How else could this data be retrieved? There are several services that provide data on device marketshare (including the device library which we make commercially available), but what enables us to do this analysis is our monitoring of the presence of hundreds of software and hardware features. The device model name is not enough, indeed often dual SIM and single SIM devices appear in our database with the same name and we are only able to distinguish them by inspecting the API methods described above.
- The number of multi SIM devices is huge:
in the last month 26% of new users of the OpenSignal app had a device multi SIM support. This survey covers just over 1 million app users up to 18th January 2015.
- There is a very broad choice of multi SIM devices:
we identified over 10000 different Android models with multi SIM support.
- There are profound differences between markets:
in general developing economies have a higher proportion of dual SIM users, in several countries dual (or multi) SIM users are the majority of Android users. The US, UK and Canada all have around 4% penetration, Australia is slightly higher at 5%. Several European countries have middle of the road values – Greece, Hungary, Spain, Albania, Croatia are all around 25%.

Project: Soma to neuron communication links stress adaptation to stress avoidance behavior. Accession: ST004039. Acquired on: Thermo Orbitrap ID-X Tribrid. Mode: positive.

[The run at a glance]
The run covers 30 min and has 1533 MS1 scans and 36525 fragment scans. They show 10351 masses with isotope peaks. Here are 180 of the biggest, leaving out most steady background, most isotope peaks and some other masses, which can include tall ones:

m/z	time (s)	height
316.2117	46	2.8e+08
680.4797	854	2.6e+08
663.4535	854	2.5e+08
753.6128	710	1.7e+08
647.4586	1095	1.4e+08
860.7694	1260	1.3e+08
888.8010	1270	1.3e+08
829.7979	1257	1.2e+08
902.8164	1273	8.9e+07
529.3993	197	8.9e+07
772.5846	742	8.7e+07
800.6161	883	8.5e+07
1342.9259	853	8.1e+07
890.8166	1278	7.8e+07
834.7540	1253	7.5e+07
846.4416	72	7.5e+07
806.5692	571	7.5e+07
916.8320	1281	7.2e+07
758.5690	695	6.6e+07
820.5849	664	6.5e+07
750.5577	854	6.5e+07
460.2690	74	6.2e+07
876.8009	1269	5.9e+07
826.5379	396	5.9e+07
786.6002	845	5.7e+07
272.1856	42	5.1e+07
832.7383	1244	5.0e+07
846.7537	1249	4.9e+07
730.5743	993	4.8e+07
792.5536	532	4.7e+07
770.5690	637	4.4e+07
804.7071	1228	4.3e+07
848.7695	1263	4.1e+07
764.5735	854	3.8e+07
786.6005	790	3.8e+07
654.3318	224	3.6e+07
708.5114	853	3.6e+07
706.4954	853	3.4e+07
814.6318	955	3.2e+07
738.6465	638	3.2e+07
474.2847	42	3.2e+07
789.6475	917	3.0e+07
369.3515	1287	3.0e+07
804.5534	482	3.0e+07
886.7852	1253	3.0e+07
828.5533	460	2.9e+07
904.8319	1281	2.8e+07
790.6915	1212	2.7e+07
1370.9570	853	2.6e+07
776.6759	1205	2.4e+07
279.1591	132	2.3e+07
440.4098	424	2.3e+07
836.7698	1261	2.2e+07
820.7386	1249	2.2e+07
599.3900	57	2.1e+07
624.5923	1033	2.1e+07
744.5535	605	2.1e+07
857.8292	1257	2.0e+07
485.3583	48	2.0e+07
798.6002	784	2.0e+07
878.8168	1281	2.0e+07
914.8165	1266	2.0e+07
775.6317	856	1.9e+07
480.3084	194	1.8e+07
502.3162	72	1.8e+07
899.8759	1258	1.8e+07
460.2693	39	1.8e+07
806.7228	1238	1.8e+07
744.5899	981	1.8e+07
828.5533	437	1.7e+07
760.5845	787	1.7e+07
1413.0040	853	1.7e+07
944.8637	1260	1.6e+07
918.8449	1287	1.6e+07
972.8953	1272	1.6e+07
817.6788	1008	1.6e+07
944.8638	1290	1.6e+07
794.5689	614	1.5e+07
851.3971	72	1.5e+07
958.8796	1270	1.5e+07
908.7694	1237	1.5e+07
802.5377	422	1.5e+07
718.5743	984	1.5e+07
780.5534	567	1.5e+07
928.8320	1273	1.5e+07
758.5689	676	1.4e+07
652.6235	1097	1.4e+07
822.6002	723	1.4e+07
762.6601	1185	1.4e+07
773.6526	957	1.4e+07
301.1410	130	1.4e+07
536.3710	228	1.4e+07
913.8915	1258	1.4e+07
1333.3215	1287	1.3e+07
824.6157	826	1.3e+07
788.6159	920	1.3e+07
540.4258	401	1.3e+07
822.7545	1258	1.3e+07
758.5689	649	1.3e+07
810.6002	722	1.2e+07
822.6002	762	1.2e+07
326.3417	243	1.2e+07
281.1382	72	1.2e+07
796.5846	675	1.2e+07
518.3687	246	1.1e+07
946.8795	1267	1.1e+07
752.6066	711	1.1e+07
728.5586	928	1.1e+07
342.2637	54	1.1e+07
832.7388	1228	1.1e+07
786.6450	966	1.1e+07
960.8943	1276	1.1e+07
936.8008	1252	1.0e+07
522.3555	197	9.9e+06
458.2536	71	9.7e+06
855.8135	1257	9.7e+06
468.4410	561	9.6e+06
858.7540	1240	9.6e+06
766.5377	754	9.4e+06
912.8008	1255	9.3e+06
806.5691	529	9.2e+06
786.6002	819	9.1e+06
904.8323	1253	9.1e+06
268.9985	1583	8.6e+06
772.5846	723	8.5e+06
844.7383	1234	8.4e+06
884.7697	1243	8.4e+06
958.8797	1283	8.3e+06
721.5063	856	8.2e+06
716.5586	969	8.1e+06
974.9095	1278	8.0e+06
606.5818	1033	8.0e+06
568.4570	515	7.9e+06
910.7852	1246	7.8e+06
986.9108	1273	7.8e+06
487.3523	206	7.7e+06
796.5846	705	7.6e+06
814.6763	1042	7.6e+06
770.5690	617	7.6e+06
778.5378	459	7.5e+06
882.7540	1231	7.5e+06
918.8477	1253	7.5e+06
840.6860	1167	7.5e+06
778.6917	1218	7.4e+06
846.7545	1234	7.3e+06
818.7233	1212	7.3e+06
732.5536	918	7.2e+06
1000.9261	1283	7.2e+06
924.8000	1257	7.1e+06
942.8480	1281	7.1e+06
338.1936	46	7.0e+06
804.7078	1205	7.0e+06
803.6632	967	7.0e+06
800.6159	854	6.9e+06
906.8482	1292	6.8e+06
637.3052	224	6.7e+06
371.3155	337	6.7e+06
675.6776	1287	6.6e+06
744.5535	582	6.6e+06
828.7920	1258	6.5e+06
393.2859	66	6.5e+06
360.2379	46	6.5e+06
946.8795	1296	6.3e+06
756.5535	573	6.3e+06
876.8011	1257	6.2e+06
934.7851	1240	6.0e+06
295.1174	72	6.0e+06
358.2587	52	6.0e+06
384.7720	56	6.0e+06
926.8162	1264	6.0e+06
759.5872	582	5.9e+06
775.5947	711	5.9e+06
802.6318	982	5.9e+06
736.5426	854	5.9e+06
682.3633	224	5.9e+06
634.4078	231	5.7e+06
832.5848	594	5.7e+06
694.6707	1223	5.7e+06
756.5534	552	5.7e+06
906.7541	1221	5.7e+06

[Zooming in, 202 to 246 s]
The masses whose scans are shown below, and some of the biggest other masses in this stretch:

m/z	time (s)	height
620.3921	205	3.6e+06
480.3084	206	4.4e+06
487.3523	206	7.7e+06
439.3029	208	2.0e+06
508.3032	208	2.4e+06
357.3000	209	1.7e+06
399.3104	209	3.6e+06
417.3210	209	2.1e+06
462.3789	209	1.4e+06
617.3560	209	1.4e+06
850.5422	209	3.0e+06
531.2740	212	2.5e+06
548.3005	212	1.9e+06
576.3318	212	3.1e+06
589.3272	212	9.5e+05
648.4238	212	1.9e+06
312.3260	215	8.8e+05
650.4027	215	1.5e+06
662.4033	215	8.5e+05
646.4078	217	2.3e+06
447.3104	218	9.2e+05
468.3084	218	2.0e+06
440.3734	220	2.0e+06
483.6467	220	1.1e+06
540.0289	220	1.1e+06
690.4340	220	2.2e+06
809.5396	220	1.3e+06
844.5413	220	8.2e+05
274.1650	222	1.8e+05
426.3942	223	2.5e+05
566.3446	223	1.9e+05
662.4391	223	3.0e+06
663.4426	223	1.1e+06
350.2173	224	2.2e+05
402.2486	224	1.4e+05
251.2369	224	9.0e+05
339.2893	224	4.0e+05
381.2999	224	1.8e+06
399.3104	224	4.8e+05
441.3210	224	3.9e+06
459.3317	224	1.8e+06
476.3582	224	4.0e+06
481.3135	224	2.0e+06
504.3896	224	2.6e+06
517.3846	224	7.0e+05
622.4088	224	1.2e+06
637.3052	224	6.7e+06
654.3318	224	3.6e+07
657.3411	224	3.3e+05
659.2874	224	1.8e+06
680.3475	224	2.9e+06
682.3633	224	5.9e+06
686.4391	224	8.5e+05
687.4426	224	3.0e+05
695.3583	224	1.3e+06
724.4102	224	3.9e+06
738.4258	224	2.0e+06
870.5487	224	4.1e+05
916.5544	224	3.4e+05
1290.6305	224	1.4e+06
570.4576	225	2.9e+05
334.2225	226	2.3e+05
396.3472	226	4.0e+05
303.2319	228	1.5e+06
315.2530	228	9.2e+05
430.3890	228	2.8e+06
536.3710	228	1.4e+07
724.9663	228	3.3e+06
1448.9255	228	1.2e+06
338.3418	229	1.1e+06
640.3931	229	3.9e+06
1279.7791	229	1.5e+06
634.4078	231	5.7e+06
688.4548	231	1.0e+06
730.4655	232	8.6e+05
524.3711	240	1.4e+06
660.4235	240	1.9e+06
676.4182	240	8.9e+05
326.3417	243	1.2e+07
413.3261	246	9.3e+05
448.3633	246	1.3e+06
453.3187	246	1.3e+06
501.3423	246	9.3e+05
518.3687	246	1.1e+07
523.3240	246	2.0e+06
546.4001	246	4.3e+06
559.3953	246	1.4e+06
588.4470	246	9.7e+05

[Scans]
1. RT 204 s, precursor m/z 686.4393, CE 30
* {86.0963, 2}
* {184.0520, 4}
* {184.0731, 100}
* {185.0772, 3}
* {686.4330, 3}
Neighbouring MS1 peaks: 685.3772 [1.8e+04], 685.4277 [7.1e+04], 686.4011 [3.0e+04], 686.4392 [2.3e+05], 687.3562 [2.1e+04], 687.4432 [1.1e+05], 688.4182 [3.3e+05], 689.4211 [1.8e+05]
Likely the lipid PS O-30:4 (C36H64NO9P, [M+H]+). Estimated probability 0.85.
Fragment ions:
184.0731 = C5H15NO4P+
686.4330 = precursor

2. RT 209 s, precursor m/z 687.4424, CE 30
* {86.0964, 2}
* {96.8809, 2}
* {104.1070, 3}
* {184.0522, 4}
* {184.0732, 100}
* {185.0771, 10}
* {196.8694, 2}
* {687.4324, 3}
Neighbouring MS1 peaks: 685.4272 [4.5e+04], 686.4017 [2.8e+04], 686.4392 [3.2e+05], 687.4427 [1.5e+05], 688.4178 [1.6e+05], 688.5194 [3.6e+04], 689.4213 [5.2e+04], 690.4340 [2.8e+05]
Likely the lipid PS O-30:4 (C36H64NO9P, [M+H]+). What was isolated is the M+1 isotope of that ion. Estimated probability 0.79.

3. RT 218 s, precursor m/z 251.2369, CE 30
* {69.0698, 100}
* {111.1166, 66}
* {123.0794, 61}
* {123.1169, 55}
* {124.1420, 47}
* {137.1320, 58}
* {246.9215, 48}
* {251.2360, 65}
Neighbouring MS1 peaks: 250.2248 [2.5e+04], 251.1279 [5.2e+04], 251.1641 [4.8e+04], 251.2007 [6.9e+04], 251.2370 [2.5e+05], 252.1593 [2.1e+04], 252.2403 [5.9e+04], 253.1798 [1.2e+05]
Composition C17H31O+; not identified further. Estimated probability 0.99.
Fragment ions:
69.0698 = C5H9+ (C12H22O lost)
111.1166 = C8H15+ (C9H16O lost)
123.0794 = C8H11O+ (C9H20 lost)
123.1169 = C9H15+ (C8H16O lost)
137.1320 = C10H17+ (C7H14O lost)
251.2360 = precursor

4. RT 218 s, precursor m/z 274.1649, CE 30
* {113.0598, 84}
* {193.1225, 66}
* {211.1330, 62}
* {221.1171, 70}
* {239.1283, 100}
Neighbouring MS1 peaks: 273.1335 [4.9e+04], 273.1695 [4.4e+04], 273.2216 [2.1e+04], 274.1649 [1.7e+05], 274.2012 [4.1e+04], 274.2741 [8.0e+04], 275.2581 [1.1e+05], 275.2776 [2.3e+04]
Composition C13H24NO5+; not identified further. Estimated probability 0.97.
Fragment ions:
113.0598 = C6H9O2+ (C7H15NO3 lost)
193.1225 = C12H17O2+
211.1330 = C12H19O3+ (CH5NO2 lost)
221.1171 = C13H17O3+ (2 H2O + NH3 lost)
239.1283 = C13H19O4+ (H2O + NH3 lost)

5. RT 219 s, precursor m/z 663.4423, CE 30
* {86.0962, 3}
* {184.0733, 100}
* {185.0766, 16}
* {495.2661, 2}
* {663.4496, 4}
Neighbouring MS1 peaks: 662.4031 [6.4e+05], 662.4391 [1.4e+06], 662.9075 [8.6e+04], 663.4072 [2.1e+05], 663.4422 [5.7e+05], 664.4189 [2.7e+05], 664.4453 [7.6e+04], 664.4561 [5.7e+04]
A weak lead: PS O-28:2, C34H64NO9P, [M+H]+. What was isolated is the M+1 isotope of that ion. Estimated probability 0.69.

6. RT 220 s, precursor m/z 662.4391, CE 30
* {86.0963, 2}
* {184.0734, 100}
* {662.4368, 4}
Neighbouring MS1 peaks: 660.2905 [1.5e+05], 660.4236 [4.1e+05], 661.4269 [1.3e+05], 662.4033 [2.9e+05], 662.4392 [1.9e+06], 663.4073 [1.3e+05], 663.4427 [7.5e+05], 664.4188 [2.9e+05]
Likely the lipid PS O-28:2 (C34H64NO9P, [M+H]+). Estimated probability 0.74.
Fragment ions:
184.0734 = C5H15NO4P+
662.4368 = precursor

As with Android marketshare in general, Samsung is leading the multi-SIM market. The top 4 models (including two variants of the Galaxy Win Duos) account for 6% of the multi-SIM market and are all manufactured by Samsung,
While we’re confident in our methodology, it is possible our data is demographically biased - our users are people who care about signal, that may be why they download our app. It’s possible our figures are too high, but we want to make them public, so at least there is some data in the public domain. We’re looking forward to seeing our findings confirmed or otherwise. Certainly our numbers are not high in the context of Strategy Analytics prediction that dual SIM devices would represent 20% of handset marketshare by 2016, nor given that Microsoft is aiming for 1 billion sales of their latest (dual SIM) feature-phone.
What is clear is that dual SIM devices are a significant part of the mobile ecosystem, and despite building signal apps for years: this was news to us. This is perhaps representative of a larger problem, a sort of developer tunnel vision - most developers’ top priority will be to build an app that works for their device or on those belonging to their friends and colleagues. Unless they have an extraordinarily diverse peer group however, the demographic of global device users is highly unlikely to be anything like the demographic of their friends. While OpenSignal works on dual SIM devices, we now want to see if we can provide these users with more features. This is something for all those who contribute to the Android ecosystem to ponder: are you building to target what your familiar with, or are you building for the biggest markets?